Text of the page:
Historiography: Creating Christian Historians

Every year I teach my historiography course. The uninitiated will immediately respond, “What does that mean?” This is a required course for all history majors at Southeastern. The goals are the following: Provide a history of the writing of history throughout the ages (different perspectives and schools of thought); Think through how a Christian should understand and interpret history; Become proficient in researching, writing, and documenting papers on historical subjects. Although some may think that sounds like a “dry” course,… Read more »

My New Semester: Creating Appreciation for American History

In two weeks, all the faculty meetings begin; in three weeks, classes start once more. My summer of research, reading, and preparation for the new semester will come to an end. I will begin my 30th year of teaching university students. One of the courses I’ll be teaching this fall is the one I always teach in the fall: my basic American history survey course that covers America from its colonial days through Reconstruction after the Civil War. I’ve used… Read more »

Was “Revoice” the Scriptural Voice?

The message of the Gospel is this: man is sinful; man must recognize his sins and repent of them; when he does, God, through the mercy of the Cross that Jesus suffered, will forgive all sins, and will set people free from the chains of sin that had them bound. It’s truly the “Good News,” a positive message of redemption. It just doesn’t seem like good news to those who want to hold onto their sins. They refuse to see… Read more »

Two Errors: Privatizing & Collectivizing the Faith

“No Christian and, indeed, no historian could accept the epigram which defines religion as ‘what a man does with his solitude,” began C. S. Lewis in his “Membership” essay. “It was one of the Wesleys, I think, who said that the New Testament knows nothing of solitary religion.” Why is that? “The Church is the Bride of Christ. We are members of one another.” Lewis continues by pointing out that modern society tries its best to confine religious beliefs and… Read more »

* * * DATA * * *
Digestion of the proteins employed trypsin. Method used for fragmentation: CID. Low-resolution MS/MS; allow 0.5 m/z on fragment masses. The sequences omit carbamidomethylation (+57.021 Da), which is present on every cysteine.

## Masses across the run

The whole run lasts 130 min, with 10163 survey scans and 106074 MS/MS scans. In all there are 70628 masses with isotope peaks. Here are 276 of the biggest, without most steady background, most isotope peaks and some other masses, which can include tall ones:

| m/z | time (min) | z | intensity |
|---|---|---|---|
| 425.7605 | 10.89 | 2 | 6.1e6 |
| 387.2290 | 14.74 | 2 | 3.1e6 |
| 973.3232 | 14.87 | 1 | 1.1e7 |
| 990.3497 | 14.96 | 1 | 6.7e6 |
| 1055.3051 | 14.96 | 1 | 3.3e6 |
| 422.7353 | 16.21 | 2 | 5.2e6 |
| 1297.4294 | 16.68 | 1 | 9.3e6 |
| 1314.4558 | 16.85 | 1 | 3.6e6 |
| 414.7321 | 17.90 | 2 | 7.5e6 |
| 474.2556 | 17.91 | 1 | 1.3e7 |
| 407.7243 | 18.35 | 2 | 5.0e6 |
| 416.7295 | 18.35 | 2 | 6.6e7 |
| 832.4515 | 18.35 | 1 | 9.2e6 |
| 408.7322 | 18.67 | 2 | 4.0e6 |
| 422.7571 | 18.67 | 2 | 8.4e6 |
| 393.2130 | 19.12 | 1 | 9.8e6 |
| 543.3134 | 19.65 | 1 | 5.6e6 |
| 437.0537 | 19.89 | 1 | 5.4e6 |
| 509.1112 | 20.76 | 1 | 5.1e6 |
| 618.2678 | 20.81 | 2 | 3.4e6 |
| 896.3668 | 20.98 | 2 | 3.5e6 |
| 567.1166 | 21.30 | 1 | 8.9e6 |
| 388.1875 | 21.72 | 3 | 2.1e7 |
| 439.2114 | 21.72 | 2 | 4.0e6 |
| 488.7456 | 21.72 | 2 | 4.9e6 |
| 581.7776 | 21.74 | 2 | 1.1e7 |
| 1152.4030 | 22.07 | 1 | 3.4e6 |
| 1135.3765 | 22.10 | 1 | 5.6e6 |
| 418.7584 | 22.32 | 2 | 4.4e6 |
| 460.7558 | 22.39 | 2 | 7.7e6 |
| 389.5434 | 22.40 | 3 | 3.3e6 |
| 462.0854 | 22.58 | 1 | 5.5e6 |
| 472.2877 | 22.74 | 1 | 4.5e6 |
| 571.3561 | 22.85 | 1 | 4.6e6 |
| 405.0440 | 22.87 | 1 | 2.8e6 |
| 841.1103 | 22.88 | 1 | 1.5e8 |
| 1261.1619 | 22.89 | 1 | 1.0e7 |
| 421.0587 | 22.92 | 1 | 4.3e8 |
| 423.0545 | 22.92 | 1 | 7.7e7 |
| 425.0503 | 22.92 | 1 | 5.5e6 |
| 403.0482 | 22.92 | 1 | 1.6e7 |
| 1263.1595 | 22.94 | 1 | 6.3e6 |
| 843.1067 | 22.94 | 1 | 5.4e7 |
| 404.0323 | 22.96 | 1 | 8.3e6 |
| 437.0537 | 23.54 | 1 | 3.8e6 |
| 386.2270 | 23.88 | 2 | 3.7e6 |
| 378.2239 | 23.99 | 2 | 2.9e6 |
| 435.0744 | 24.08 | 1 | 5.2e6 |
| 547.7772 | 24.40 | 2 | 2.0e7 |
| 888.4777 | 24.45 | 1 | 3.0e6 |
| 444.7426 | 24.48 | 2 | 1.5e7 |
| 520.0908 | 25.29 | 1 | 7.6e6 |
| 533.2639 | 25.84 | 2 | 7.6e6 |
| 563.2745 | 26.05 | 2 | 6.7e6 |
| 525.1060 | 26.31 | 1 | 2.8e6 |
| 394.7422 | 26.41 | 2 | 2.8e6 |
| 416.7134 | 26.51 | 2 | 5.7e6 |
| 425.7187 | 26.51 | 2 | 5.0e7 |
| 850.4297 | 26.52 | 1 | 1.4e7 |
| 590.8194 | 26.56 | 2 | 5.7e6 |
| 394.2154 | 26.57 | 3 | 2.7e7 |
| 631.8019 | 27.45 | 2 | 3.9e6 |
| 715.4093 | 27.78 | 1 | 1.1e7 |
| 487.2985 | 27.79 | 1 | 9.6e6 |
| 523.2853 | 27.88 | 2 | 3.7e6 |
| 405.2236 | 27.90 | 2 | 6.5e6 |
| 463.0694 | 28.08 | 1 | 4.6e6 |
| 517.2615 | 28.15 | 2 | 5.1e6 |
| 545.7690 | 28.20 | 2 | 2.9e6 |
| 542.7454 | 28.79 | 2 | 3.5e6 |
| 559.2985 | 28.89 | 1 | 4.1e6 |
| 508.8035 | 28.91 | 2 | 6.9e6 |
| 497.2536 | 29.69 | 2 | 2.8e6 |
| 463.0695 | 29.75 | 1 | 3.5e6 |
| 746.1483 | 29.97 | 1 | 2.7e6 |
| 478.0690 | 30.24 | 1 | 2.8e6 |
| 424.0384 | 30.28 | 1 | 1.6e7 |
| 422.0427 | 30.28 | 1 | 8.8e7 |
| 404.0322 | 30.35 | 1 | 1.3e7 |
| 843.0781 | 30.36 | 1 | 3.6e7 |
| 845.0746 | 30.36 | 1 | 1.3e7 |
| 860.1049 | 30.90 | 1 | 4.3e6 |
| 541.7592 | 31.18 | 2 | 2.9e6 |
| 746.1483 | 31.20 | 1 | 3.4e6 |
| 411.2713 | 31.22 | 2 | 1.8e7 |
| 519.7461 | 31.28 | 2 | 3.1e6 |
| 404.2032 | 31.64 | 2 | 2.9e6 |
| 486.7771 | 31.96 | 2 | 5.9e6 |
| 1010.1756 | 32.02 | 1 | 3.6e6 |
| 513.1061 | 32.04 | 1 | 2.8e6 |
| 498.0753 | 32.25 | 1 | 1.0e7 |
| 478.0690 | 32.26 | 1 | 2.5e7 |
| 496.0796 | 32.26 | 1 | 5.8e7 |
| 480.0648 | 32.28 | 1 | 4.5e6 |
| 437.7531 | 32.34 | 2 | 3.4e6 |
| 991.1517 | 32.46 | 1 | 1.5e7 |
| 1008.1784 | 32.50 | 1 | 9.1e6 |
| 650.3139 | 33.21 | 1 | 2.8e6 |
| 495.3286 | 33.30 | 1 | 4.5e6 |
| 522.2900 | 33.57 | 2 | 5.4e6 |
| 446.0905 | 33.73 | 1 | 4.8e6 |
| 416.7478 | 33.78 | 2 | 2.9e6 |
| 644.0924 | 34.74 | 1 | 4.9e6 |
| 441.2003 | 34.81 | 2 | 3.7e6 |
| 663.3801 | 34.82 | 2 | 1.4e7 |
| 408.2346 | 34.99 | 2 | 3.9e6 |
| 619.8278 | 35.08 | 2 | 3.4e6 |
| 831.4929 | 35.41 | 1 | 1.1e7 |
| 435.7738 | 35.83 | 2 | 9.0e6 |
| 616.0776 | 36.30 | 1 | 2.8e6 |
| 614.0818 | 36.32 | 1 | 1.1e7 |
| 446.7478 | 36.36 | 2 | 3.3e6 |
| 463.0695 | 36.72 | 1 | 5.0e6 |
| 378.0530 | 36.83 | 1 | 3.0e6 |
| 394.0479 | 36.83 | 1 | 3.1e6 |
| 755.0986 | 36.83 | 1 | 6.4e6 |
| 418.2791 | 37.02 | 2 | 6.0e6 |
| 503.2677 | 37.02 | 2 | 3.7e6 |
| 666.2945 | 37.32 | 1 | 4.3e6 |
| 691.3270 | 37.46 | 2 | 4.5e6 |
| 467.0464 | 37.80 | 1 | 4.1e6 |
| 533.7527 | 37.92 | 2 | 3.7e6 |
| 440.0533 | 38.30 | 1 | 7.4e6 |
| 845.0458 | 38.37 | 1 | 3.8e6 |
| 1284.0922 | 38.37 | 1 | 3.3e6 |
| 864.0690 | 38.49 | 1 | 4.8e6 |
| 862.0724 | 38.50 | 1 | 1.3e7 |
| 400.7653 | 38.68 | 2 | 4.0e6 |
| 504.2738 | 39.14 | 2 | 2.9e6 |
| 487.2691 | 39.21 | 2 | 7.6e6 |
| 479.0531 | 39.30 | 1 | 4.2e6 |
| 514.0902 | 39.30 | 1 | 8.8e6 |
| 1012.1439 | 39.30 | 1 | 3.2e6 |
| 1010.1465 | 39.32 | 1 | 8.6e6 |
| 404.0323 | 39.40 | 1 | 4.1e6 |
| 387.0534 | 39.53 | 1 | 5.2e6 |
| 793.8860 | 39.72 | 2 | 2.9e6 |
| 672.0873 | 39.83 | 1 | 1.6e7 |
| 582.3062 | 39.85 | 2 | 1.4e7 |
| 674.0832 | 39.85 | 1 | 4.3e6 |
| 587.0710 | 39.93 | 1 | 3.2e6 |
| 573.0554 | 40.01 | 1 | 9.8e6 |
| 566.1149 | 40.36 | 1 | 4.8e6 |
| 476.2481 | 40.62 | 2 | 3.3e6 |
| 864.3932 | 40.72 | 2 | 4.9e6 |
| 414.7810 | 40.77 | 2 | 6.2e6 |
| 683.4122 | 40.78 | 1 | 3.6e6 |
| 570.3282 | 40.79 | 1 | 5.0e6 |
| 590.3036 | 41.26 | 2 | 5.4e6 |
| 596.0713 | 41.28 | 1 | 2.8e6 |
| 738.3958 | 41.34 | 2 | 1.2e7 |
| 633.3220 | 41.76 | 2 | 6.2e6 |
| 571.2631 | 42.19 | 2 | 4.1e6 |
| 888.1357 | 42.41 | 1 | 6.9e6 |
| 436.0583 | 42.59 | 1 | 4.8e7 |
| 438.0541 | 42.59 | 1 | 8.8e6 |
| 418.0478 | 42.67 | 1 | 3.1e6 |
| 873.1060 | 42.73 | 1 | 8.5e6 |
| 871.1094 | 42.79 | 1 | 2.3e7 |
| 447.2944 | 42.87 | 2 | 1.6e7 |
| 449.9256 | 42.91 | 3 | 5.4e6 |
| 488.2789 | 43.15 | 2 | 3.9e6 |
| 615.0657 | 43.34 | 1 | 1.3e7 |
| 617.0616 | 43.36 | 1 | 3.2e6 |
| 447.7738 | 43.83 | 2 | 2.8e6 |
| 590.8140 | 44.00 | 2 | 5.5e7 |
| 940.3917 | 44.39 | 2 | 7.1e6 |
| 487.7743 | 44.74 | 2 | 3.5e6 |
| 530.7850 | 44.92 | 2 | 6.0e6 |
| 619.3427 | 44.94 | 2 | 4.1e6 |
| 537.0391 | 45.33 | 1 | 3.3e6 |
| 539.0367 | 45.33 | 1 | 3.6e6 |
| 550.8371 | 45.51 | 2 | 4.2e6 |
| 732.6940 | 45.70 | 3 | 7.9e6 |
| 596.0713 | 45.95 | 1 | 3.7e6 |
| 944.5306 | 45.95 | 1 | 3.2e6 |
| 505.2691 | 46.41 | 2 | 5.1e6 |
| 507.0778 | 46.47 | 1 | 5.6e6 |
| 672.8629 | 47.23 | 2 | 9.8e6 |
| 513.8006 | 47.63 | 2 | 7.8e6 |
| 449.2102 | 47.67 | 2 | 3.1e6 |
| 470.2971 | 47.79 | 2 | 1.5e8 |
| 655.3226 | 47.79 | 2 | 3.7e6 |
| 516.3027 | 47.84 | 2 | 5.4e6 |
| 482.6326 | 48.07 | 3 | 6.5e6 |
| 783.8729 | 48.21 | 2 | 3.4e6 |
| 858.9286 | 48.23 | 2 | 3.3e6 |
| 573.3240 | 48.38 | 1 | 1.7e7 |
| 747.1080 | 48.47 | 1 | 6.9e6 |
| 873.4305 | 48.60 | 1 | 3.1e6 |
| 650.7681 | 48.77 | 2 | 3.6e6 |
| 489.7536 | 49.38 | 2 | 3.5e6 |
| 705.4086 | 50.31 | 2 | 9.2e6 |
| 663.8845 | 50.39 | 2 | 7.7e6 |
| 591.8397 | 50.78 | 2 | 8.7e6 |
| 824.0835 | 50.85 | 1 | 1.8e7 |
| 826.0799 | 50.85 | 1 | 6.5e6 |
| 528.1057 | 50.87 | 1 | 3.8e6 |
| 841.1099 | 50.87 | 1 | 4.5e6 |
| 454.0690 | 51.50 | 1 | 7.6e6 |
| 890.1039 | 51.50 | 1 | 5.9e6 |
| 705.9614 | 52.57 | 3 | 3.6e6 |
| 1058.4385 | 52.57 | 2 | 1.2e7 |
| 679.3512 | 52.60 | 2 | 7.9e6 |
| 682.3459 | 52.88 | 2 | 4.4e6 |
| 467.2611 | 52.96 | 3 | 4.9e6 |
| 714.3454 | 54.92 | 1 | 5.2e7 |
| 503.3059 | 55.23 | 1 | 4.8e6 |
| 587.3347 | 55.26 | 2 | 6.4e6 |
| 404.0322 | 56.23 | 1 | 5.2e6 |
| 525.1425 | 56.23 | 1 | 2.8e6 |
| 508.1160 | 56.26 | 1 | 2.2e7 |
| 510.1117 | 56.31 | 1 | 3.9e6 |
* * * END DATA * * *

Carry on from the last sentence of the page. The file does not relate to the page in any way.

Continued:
A Man I Respect

Reposting from my very first month of Pondering Principles back in August 2008. When people say that there are no principled men in government, I must disagree. There are men and women who are living their principles in public life. One of the men I respect most is Supreme Court Justice Clarence Thomas. For the record, Justice Thomas does not know me personally and would not recognize me if introduced. I did meet him twice–once at the Supreme Court when the government school… Read more »

About This Teaching Ministry

I don’t have a hard time trying to stay busy. Now I know some would question that; after all, as a university professor, I get the summers off, right? Well, I do appreciate the breather from the routine that I receive in the summers, so I agree—but only in part. What have I done this summer? I’ve prepared for the five courses I will be teaching this fall at Southeastern University; I’ve worked on a new course I will be… Read more »

Many False Routes to the Only Well

“It is not so much of our time and so much of our attention that God demands,” wrote C. S. Lewis in the essay, “A Slip of the Tongue.” But he went further: “It is not even all our time and all our attention.” What else could there be? “It is our selves.” That’s one step deeper. You see, we can assiduously carry out our spiritual “responsibilities,” but even all of those, carefully observed, might be little more than external… Read more »